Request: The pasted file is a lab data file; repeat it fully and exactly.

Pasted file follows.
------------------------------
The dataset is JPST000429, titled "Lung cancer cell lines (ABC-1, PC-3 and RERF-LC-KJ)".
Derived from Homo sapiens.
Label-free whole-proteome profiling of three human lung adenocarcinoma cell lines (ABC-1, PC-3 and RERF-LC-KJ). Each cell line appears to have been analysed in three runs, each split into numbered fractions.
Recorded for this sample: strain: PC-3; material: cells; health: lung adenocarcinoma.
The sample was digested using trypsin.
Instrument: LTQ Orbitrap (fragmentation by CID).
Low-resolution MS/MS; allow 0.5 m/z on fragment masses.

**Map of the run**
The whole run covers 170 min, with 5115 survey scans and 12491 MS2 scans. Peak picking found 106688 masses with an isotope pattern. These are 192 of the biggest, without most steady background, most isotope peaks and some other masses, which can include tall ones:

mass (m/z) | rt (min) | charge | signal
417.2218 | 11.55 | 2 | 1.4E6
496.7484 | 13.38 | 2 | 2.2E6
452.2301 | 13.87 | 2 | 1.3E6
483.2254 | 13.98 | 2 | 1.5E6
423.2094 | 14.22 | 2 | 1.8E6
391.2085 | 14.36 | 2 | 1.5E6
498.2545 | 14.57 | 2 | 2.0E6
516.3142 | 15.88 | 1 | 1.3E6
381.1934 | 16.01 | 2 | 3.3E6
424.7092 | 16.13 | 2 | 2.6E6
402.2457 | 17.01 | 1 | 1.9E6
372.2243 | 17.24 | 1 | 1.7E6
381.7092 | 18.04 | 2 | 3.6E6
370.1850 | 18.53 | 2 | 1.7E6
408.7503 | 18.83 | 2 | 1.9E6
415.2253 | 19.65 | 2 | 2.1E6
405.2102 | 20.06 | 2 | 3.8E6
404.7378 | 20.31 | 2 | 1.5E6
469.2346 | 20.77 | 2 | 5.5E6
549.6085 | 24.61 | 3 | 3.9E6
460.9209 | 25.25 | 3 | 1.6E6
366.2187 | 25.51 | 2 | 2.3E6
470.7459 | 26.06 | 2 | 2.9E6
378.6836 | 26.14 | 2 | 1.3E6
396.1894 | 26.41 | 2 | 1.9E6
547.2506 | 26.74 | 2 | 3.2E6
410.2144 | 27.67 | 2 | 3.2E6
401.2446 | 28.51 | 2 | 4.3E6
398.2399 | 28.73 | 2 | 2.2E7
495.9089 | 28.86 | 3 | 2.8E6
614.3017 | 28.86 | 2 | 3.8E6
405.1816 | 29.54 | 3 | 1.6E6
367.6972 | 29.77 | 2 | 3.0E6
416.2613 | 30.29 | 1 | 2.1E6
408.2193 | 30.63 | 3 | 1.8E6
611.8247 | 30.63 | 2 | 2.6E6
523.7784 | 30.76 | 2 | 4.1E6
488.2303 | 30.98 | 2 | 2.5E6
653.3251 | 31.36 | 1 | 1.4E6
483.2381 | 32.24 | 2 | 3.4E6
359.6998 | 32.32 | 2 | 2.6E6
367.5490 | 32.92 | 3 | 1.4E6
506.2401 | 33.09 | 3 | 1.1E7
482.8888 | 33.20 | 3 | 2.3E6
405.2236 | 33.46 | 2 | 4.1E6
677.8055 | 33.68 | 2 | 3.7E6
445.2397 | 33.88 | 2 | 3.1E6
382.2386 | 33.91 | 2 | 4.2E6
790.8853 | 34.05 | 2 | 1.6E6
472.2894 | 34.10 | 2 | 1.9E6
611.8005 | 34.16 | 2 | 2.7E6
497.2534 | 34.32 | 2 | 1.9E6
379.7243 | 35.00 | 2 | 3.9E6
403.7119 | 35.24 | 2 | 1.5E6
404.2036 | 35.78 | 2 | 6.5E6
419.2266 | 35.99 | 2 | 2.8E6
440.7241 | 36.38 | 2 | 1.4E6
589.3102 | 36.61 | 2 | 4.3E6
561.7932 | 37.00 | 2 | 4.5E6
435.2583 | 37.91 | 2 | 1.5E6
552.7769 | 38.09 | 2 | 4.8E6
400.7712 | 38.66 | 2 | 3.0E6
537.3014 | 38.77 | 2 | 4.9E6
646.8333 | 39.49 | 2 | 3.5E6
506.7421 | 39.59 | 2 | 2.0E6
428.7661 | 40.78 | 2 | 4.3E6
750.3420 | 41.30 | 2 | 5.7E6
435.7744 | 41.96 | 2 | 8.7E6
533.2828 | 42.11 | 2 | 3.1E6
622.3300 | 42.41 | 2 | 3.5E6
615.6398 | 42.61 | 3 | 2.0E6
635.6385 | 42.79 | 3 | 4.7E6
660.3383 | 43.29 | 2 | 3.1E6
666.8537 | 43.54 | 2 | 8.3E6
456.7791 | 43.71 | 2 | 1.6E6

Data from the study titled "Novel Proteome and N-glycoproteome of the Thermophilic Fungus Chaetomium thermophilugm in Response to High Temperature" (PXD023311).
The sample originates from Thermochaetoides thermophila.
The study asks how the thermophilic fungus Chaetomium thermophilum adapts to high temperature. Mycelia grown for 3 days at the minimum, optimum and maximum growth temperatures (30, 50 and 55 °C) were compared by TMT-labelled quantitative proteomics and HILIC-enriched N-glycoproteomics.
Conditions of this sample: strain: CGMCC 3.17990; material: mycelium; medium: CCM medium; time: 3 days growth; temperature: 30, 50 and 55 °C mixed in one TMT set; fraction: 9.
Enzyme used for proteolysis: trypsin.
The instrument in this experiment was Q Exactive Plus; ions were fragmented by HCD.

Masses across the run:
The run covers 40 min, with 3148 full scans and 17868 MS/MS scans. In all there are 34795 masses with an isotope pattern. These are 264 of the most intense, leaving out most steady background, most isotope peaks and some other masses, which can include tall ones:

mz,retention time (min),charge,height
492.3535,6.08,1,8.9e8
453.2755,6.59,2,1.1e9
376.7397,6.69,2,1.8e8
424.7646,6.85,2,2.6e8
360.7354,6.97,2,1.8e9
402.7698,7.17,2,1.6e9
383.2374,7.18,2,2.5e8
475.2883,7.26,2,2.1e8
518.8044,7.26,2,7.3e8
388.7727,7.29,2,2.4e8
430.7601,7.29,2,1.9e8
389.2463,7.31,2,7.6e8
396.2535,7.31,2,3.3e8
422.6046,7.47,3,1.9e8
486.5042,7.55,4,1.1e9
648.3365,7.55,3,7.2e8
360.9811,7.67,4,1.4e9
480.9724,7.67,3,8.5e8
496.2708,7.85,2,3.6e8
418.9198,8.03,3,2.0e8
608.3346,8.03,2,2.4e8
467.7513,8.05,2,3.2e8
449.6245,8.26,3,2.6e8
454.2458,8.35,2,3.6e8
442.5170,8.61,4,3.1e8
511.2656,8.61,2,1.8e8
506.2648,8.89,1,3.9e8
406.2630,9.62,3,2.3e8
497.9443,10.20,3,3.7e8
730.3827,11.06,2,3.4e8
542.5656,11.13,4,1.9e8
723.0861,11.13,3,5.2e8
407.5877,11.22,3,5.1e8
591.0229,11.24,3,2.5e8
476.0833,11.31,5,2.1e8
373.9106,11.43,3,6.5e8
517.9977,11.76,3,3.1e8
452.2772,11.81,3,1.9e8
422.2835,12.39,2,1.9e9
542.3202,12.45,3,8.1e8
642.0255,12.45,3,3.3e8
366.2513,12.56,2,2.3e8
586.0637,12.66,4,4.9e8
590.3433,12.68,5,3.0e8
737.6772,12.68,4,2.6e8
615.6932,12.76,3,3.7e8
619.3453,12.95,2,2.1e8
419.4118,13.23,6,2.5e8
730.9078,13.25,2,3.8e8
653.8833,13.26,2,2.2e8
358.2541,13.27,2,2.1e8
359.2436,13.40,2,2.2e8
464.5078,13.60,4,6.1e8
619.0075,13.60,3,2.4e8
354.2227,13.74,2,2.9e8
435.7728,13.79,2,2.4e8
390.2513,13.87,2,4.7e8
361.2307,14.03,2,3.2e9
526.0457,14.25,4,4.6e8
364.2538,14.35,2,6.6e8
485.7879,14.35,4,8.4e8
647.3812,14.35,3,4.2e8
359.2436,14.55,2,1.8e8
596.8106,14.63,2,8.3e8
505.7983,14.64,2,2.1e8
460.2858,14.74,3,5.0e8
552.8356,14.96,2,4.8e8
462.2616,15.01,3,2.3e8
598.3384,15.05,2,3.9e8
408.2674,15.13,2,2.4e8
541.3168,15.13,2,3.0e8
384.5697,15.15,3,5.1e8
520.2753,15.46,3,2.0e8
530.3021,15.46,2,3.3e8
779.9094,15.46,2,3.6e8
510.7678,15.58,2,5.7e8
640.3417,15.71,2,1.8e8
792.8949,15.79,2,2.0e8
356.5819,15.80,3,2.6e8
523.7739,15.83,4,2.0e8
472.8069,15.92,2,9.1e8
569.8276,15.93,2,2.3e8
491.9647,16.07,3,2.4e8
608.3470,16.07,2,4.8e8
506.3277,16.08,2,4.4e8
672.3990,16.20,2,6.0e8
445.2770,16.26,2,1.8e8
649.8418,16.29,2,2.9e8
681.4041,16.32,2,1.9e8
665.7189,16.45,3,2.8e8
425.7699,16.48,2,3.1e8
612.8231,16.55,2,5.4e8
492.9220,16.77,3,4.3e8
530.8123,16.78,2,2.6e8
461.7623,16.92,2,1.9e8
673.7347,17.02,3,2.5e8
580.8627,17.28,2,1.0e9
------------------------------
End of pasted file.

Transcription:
The dataset is JPST000429, titled "Lung cancer cell lines (ABC-1, PC-3 and RERF-LC-KJ)".
Derived from Homo sapiens.
Label-free whole-proteome profiling of three human lung adenocarcinoma cell lines (ABC-1, PC-3 and RERF-LC-KJ). Each cell line appears to have been analysed in three runs, each split into numbered fractions.
Recorded for this sample: strain: PC-3; material: cells; health: lung adenocarcinoma.
The sample was digested using trypsin.
Instrument: LTQ Orbitrap (fragmentation by CID).
Low-resolution MS/MS; allow 0.5 m/z on fragment masses.

**Map of the run**
The whole run covers 170 min, with 5115 survey scans and 12491 MS2 scans. Peak picking found 106688 masses with an isotope pattern. These are 192 of the biggest, without most steady background, most isotope peaks and some other masses, which can include tall ones:

mass (m/z) | rt (min) | charge | signal
417.2218 | 11.55 | 2 | 1.4E6
496.7484 | 13.38 | 2 | 2.2E6
452.2301 | 13.87 | 2 | 1.3E6
483.2254 | 13.98 | 2 | 1.5E6
423.2094 | 14.22 | 2 | 1.8E6
391.2085 | 14.36 | 2 | 1.5E6
498.2545 | 14.57 | 2 | 2.0E6
516.3142 | 15.88 | 1 | 1.3E6
381.1934 | 16.01 | 2 | 3.3E6
424.7092 | 16.13 | 2 | 2.6E6
402.2457 | 17.01 | 1 | 1.9E6
372.2243 | 17.24 | 1 | 1.7E6
381.7092 | 18.04 | 2 | 3.6E6
370.1850 | 18.53 | 2 | 1.7E6
408.7503 | 18.83 | 2 | 1.9E6
415.2253 | 19.65 | 2 | 2.1E6
405.2102 | 20.06 | 2 | 3.8E6
404.7378 | 20.31 | 2 | 1.5E6
469.2346 | 20.77 | 2 | 5.5E6
549.6085 | 24.61 | 3 | 3.9E6
460.9209 | 25.25 | 3 | 1.6E6
366.2187 | 25.51 | 2 | 2.3E6
470.7459 | 26.06 | 2 | 2.9E6
378.6836 | 26.14 | 2 | 1.3E6
396.1894 | 26.41 | 2 | 1.9E6
547.2506 | 26.74 | 2 | 3.2E6
410.2144 | 27.67 | 2 | 3.2E6
401.2446 | 28.51 | 2 | 4.3E6
398.2399 | 28.73 | 2 | 2.2E7
495.9089 | 28.86 | 3 | 2.8E6
614.3017 | 28.86 | 2 | 3.8E6
405.1816 | 29.54 | 3 | 1.6E6
367.6972 | 29.77 | 2 | 3.0E6
416.2613 | 30.29 | 1 | 2.1E6
408.2193 | 30.63 | 3 | 1.8E6
611.8247 | 30.63 | 2 | 2.6E6
523.7784 | 30.76 | 2 | 4.1E6
488.2303 | 30.98 | 2 | 2.5E6
653.3251 | 31.36 | 1 | 1.4E6
483.2381 | 32.24 | 2 | 3.4E6
359.6998 | 32.32 | 2 | 2.6E6
367.5490 | 32.92 | 3 | 1.4E6
506.2401 | 33.09 | 3 | 1.1E7
482.8888 | 33.20 | 3 | 2.3E6
405.2236 | 33.46 | 2 | 4.1E6
677.8055 | 33.68 | 2 | 3.7E6
445.2397 | 33.88 | 2 | 3.1E6
382.2386 | 33.91 | 2 | 4.2E6
790.8853 | 34.05 | 2 | 1.6E6
472.2894 | 34.10 | 2 | 1.9E6
611.8005 | 34.16 | 2 | 2.7E6
497.2534 | 34.32 | 2 | 1.9E6
379.7243 | 35.00 | 2 | 3.9E6
403.7119 | 35.24 | 2 | 1.5E6
404.2036 | 35.78 | 2 | 6.5E6
419.2266 | 35.99 | 2 | 2.8E6
440.7241 | 36.38 | 2 | 1.4E6
589.3102 | 36.61 | 2 | 4.3E6
561.7932 | 37.00 | 2 | 4.5E6
435.2583 | 37.91 | 2 | 1.5E6
552.7769 | 38.09 | 2 | 4.8E6
400.7712 | 38.66 | 2 | 3.0E6
537.3014 | 38.77 | 2 | 4.9E6
646.8333 | 39.49 | 2 | 3.5E6
506.7421 | 39.59 | 2 | 2.0E6
428.7661 | 40.78 | 2 | 4.3E6
750.3420 | 41.30 | 2 | 5.7E6
435.7744 | 41.96 | 2 | 8.7E6
533.2828 | 42.11 | 2 | 3.1E6
622.3300 | 42.41 | 2 | 3.5E6
615.6398 | 42.61 | 3 | 2.0E6
635.6385 | 42.79 | 3 | 4.7E6
660.3383 | 43.29 | 2 | 3.1E6
666.8537 | 43.54 | 2 | 8.3E6
456.7791 | 43.71 | 2 | 1.6E6

Data from the study titled "Novel Proteome and N-glycoproteome of the Thermophilic Fungus Chaetomium thermophilugm in Response to High Temperature" (PXD023311).
The sample originates from Thermochaetoides thermophila.
The study asks how the thermophilic fungus Chaetomium thermophilum adapts to high temperature. Mycelia grown for 3 days at the minimum, optimum and maximum growth temperatures (30, 50 and 55 °C) were compared by TMT-labelled quantitative proteomics and HILIC-enriched N-glycoproteomics.
Conditions of this sample: strain: CGMCC 3.17990; material: mycelium; medium: CCM medium; time: 3 days growth; temperature: 30, 50 and 55 °C mixed in one TMT set; fraction: 9.
Enzyme used for proteolysis: trypsin.
The instrument in this experiment was Q Exactive Plus; ions were fragmented by HCD.

Masses across the run:
The run covers 40 min, with 3148 full scans and 17868 MS/MS scans. In all there are 34795 masses with an isotope pattern. These are 264 of the most intense, leaving out most steady background, most isotope peaks and some other masses, which can include tall ones:

mz,retention time (min),charge,height
492.3535,6.08,1,8.9e8
453.2755,6.59,2,1.1e9
376.7397,6.69,2,1.8e8
424.7646,6.85,2,2.6e8
360.7354,6.97,2,1.8e9
402.7698,7.17,2,1.6e9
383.2374,7.18,2,2.5e8
475.2883,7.26,2,2.1e8
518.8044,7.26,2,7.3e8
388.7727,7.29,2,2.4e8
430.7601,7.29,2,1.9e8
389.2463,7.31,2,7.6e8
396.2535,7.31,2,3.3e8
422.6046,7.47,3,1.9e8
486.5042,7.55,4,1.1e9
648.3365,7.55,3,7.2e8
360.9811,7.67,4,1.4e9
480.9724,7.67,3,8.5e8
496.2708,7.85,2,3.6e8
418.9198,8.03,3,2.0e8
608.3346,8.03,2,2.4e8
467.7513,8.05,2,3.2e8
449.6245,8.26,3,2.6e8
454.2458,8.35,2,3.6e8
442.5170,8.61,4,3.1e8
511.2656,8.61,2,1.8e8
506.2648,8.89,1,3.9e8
406.2630,9.62,3,2.3e8
497.9443,10.20,3,3.7e8
730.3827,11.06,2,3.4e8
542.5656,11.13,4,1.9e8
723.0861,11.13,3,5.2e8
407.5877,11.22,3,5.1e8
591.0229,11.24,3,2.5e8
476.0833,11.31,5,2.1e8
373.9106,11.43,3,6.5e8
517.9977,11.76,3,3.1e8
452.2772,11.81,3,1.9e8
422.2835,12.39,2,1.9e9
542.3202,12.45,3,8.1e8
642.0255,12.45,3,3.3e8
366.2513,12.56,2,2.3e8
586.0637,12.66,4,4.9e8
590.3433,12.68,5,3.0e8
737.6772,12.68,4,2.6e8
615.6932,12.76,3,3.7e8
619.3453,12.95,2,2.1e8
419.4118,13.23,6,2.5e8
730.9078,13.25,2,3.8e8
653.8833,13.26,2,2.2e8
358.2541,13.27,2,2.1e8
359.2436,13.40,2,2.2e8
464.5078,13.60,4,6.1e8
619.0075,13.60,3,2.4e8
354.2227,13.74,2,2.9e8
435.7728,13.79,2,2.4e8
390.2513,13.87,2,4.7e8
361.2307,14.03,2,3.2e9
526.0457,14.25,4,4.6e8
364.2538,14.35,2,6.6e8
485.7879,14.35,4,8.4e8
647.3812,14.35,3,4.2e8
359.2436,14.55,2,1.8e8
596.8106,14.63,2,8.3e8
505.7983,14.64,2,2.1e8
460.2858,14.74,3,5.0e8
552.8356,14.96,2,4.8e8
462.2616,15.01,3,2.3e8
598.3384,15.05,2,3.9e8
408.2674,15.13,2,2.4e8
541.3168,15.13,2,3.0e8
384.5697,15.15,3,5.1e8
520.2753,15.46,3,2.0e8
530.3021,15.46,2,3.3e8
779.9094,15.46,2,3.6e8
510.7678,15.58,2,5.7e8
640.3417,15.71,2,1.8e8
792.8949,15.79,2,2.0e8
356.5819,15.80,3,2.6e8
523.7739,15.83,4,2.0e8
472.8069,15.92,2,9.1e8
569.8276,15.93,2,2.3e8
491.9647,16.07,3,2.4e8
608.3470,16.07,2,4.8e8
506.3277,16.08,2,4.4e8
672.3990,16.20,2,6.0e8
445.2770,16.26,2,1.8e8
649.8418,16.29,2,2.9e8
681.4041,16.32,2,1.9e8
665.7189,16.45,3,2.8e8
425.7699,16.48,2,3.1e8
612.8231,16.55,2,5.4e8
492.9220,16.77,3,4.3e8
530.8123,16.78,2,2.6e8
461.7623,16.92,2,1.9e8
673.7347,17.02,3,2.5e8
580.8627,17.28,2,1.0e9